If you love eggs or want to try something a little different, you might want to check out duck eggs. Many gourmets and experienced foodies love duck eggs because they are simply richer than standard chicken eggs. Compared to the typical chicken egg, duck eggs pack more protein and fat. This makes for a richer eating experience. If you want to use duck eggs in your egg recipes, you need to handle them with extra care. Duck eggs are more fragile than chicken eggs. Outside of their taste and fragility, duck eggs are just like chicken eggs. You can use them the way you’d use chicken eggs-you can boil, fry, poach, scramble, bake, or steam them. Since you can prepare them the same way you would regular chicken eggs, try the unusual preparation below. This unusual recipe is based on Asian recipes for preparing duck eggs. This salted duck egg recipe makes full use of duck eggs’ higher fat and protein content.
Salted duck eggs
One of the most popular ways Asians enjoy duck eggs is through salting. Salting duck eggs was historically done to preserve the shelf life of the egg. Unsalted, an egg would go bad after a short period of time when stored at room temperature. However, when you salt an egg, you can extend its life by several weeks.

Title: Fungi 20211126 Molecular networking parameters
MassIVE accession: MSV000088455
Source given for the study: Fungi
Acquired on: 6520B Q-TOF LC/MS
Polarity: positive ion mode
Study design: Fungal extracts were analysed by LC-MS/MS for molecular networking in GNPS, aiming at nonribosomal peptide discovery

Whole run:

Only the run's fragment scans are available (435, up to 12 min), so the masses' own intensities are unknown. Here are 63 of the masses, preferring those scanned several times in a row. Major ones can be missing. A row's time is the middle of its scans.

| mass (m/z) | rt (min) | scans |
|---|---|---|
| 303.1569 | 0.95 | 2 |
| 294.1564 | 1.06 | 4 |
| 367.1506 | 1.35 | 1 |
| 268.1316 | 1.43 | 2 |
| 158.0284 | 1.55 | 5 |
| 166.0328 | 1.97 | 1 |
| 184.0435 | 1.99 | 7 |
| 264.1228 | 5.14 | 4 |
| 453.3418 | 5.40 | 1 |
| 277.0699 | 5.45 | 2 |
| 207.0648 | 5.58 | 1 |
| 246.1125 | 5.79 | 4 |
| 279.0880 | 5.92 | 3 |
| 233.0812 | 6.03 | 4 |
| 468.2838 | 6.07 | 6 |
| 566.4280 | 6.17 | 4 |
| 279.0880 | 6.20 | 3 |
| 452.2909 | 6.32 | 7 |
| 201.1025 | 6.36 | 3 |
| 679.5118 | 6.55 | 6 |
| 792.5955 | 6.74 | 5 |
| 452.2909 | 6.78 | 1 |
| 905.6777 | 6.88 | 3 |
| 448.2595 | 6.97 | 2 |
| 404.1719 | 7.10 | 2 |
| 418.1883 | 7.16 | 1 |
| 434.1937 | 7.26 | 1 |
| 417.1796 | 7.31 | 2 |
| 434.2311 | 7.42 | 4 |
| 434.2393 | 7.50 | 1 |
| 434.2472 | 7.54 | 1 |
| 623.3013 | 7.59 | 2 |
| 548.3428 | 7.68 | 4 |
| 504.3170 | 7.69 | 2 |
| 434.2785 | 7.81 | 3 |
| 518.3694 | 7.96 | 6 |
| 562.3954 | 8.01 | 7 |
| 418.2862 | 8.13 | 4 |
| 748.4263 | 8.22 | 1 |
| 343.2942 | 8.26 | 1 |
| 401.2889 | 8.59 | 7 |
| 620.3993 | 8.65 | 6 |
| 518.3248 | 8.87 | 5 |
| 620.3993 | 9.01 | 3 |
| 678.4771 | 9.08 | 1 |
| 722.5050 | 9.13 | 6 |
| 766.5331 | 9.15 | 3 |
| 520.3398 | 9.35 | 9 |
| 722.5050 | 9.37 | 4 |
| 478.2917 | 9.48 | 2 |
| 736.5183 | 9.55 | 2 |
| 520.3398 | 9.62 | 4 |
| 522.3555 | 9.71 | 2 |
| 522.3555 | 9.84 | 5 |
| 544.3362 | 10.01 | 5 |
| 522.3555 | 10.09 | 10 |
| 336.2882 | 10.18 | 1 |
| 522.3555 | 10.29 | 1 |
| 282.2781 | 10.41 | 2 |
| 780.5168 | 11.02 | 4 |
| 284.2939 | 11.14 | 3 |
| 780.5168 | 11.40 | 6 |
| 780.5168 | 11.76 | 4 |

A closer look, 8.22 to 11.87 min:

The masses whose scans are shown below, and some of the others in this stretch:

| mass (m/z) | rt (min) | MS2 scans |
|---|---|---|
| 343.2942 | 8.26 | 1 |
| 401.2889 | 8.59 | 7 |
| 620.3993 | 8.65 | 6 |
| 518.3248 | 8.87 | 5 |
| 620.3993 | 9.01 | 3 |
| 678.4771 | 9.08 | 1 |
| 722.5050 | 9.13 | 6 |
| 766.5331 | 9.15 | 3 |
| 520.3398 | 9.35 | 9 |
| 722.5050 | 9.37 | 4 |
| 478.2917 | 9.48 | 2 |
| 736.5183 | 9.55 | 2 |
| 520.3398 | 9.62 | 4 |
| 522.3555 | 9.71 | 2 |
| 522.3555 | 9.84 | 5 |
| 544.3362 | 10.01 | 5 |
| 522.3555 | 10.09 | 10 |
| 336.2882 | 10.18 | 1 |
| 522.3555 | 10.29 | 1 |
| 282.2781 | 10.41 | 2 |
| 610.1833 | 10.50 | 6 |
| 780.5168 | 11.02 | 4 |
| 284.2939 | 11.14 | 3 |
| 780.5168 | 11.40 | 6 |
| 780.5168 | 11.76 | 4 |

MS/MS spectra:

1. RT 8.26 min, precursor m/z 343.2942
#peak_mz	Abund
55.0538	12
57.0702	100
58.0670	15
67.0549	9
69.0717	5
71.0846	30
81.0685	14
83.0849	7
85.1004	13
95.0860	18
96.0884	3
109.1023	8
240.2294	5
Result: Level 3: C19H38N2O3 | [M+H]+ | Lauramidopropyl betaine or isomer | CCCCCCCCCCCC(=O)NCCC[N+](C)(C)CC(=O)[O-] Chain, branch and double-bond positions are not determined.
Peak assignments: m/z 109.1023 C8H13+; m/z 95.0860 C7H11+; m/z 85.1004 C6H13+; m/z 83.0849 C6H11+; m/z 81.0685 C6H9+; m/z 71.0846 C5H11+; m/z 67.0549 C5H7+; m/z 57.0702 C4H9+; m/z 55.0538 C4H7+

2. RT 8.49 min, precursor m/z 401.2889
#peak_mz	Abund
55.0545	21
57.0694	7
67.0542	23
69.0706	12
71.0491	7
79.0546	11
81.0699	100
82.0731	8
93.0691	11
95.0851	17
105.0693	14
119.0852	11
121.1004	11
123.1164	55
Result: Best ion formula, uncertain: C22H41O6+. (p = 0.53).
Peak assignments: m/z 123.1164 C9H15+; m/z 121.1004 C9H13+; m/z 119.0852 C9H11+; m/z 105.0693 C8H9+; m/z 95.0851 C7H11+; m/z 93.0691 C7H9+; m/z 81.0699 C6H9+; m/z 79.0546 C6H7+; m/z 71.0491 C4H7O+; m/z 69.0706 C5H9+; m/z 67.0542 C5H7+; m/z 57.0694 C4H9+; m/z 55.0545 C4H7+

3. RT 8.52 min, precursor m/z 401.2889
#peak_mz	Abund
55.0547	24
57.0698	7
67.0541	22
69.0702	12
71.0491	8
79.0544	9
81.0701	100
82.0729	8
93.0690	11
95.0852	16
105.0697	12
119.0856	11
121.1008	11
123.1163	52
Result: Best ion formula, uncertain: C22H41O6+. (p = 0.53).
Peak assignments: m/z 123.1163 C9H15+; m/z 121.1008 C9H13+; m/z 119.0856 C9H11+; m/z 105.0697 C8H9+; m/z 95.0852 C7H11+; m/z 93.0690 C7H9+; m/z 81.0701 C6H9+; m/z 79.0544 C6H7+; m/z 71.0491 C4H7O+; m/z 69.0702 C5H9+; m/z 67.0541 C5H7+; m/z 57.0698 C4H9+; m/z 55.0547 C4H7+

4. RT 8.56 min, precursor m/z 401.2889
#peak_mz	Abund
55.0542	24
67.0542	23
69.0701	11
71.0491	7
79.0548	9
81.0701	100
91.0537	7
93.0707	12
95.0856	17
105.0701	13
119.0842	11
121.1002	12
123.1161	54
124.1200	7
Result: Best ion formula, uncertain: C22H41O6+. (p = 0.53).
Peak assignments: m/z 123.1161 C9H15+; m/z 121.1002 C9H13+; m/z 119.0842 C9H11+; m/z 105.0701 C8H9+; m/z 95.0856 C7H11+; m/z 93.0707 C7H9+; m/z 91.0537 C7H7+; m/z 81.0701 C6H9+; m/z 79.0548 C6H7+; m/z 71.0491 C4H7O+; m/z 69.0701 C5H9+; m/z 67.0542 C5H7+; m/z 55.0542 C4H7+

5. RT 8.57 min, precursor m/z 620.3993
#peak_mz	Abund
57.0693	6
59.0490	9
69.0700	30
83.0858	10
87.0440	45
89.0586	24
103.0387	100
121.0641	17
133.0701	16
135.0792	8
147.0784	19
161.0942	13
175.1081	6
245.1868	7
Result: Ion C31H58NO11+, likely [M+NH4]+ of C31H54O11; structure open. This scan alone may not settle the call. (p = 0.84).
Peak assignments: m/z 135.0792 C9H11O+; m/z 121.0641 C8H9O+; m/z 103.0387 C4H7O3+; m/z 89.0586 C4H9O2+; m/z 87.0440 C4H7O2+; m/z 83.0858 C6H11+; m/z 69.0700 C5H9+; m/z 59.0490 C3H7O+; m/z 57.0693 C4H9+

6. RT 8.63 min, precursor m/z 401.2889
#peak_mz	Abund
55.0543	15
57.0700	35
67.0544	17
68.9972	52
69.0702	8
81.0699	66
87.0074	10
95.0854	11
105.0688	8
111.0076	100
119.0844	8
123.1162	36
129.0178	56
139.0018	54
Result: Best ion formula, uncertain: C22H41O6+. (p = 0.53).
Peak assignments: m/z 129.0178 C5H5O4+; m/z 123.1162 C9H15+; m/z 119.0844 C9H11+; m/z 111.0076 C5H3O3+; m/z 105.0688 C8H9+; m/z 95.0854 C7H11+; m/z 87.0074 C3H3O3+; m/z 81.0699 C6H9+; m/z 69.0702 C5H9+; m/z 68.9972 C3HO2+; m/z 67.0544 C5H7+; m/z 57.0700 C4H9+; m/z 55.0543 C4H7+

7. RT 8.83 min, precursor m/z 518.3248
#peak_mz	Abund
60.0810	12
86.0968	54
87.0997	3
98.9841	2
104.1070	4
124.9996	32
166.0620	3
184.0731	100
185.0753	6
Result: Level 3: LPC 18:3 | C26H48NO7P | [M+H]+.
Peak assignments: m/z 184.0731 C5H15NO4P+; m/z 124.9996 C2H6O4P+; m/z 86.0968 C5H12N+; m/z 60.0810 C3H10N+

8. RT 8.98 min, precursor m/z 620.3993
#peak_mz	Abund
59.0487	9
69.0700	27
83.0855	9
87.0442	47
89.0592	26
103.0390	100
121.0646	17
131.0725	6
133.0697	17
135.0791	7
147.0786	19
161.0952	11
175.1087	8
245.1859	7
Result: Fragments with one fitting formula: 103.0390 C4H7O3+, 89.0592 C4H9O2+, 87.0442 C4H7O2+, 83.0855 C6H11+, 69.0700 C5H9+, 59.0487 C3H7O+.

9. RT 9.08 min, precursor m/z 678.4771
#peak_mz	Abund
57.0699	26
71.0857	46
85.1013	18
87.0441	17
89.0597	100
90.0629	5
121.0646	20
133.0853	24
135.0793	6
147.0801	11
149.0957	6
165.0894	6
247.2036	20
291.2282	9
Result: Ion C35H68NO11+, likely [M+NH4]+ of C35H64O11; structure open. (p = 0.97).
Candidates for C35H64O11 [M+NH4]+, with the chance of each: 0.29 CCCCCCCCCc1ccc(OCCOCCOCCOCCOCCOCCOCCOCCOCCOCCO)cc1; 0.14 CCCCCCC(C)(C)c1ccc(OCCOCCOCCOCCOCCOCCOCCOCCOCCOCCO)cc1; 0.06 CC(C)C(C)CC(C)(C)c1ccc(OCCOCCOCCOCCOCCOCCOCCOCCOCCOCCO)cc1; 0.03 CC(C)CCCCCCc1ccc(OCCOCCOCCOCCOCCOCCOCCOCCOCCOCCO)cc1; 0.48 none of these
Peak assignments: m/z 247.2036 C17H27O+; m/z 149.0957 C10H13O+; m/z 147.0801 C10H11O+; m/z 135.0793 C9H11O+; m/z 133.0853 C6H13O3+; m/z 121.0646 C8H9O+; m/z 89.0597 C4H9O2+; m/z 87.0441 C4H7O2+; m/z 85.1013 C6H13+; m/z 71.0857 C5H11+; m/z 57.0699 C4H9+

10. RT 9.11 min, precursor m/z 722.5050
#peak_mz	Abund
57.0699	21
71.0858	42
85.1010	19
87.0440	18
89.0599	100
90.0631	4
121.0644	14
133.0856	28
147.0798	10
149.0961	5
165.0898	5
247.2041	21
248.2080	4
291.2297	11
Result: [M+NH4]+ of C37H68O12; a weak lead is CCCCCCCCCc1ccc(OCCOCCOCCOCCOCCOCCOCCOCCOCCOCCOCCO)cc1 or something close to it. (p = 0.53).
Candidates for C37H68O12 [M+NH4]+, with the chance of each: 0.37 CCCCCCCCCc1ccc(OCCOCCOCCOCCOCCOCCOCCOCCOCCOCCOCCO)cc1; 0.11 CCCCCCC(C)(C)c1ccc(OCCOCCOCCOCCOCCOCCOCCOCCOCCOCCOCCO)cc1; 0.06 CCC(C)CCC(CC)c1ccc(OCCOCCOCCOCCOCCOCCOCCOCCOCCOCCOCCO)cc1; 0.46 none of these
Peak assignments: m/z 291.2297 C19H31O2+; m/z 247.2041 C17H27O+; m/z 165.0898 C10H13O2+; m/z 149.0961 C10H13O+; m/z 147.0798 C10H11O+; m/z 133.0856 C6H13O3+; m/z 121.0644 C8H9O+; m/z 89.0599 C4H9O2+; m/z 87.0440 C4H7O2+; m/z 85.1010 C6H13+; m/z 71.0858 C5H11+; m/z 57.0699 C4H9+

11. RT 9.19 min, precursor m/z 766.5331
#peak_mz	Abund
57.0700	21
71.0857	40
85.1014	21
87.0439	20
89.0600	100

Salted egg preparation
To prepare salted duck eggs, you need to make sure that the eggs you will be using are fresh and don’t have any cracks. If there are existing cracks or tiny holes in the egg, your salted egg will spoil quickly. Pick out the best eggs. Next, take brining jar or a large non-corrosive pot that is big enough to hold your brine water and fill it with a 5:1 ratio of water to salt. For example, if you use 5 cups of water, match it with 1 cup of salt. It is a good idea to use hot so the salt dissolves faster. Wait for the salt to completely dissolve and the water to cool. In the meantime, learn how to hard boil eggs, boil your eggs over medium boiling water. Once your brine solution has cooled down, add your eggs to the solution. Keep the brine jar or container covered. Store it in a cool, dry, and dark area. After three weeks or so, start sampling your eggs. You should have boiled at least one dozen eggs so you will still have lots of eggs left over after you’ve taste tested them. Why a taste test? This will let you know when to take your eggs out and store them in the fridge. You are testing for saltiness. You don’t want your eggs to be too salty. If you want your eggs to get saltier, keep them in the brine solution longer.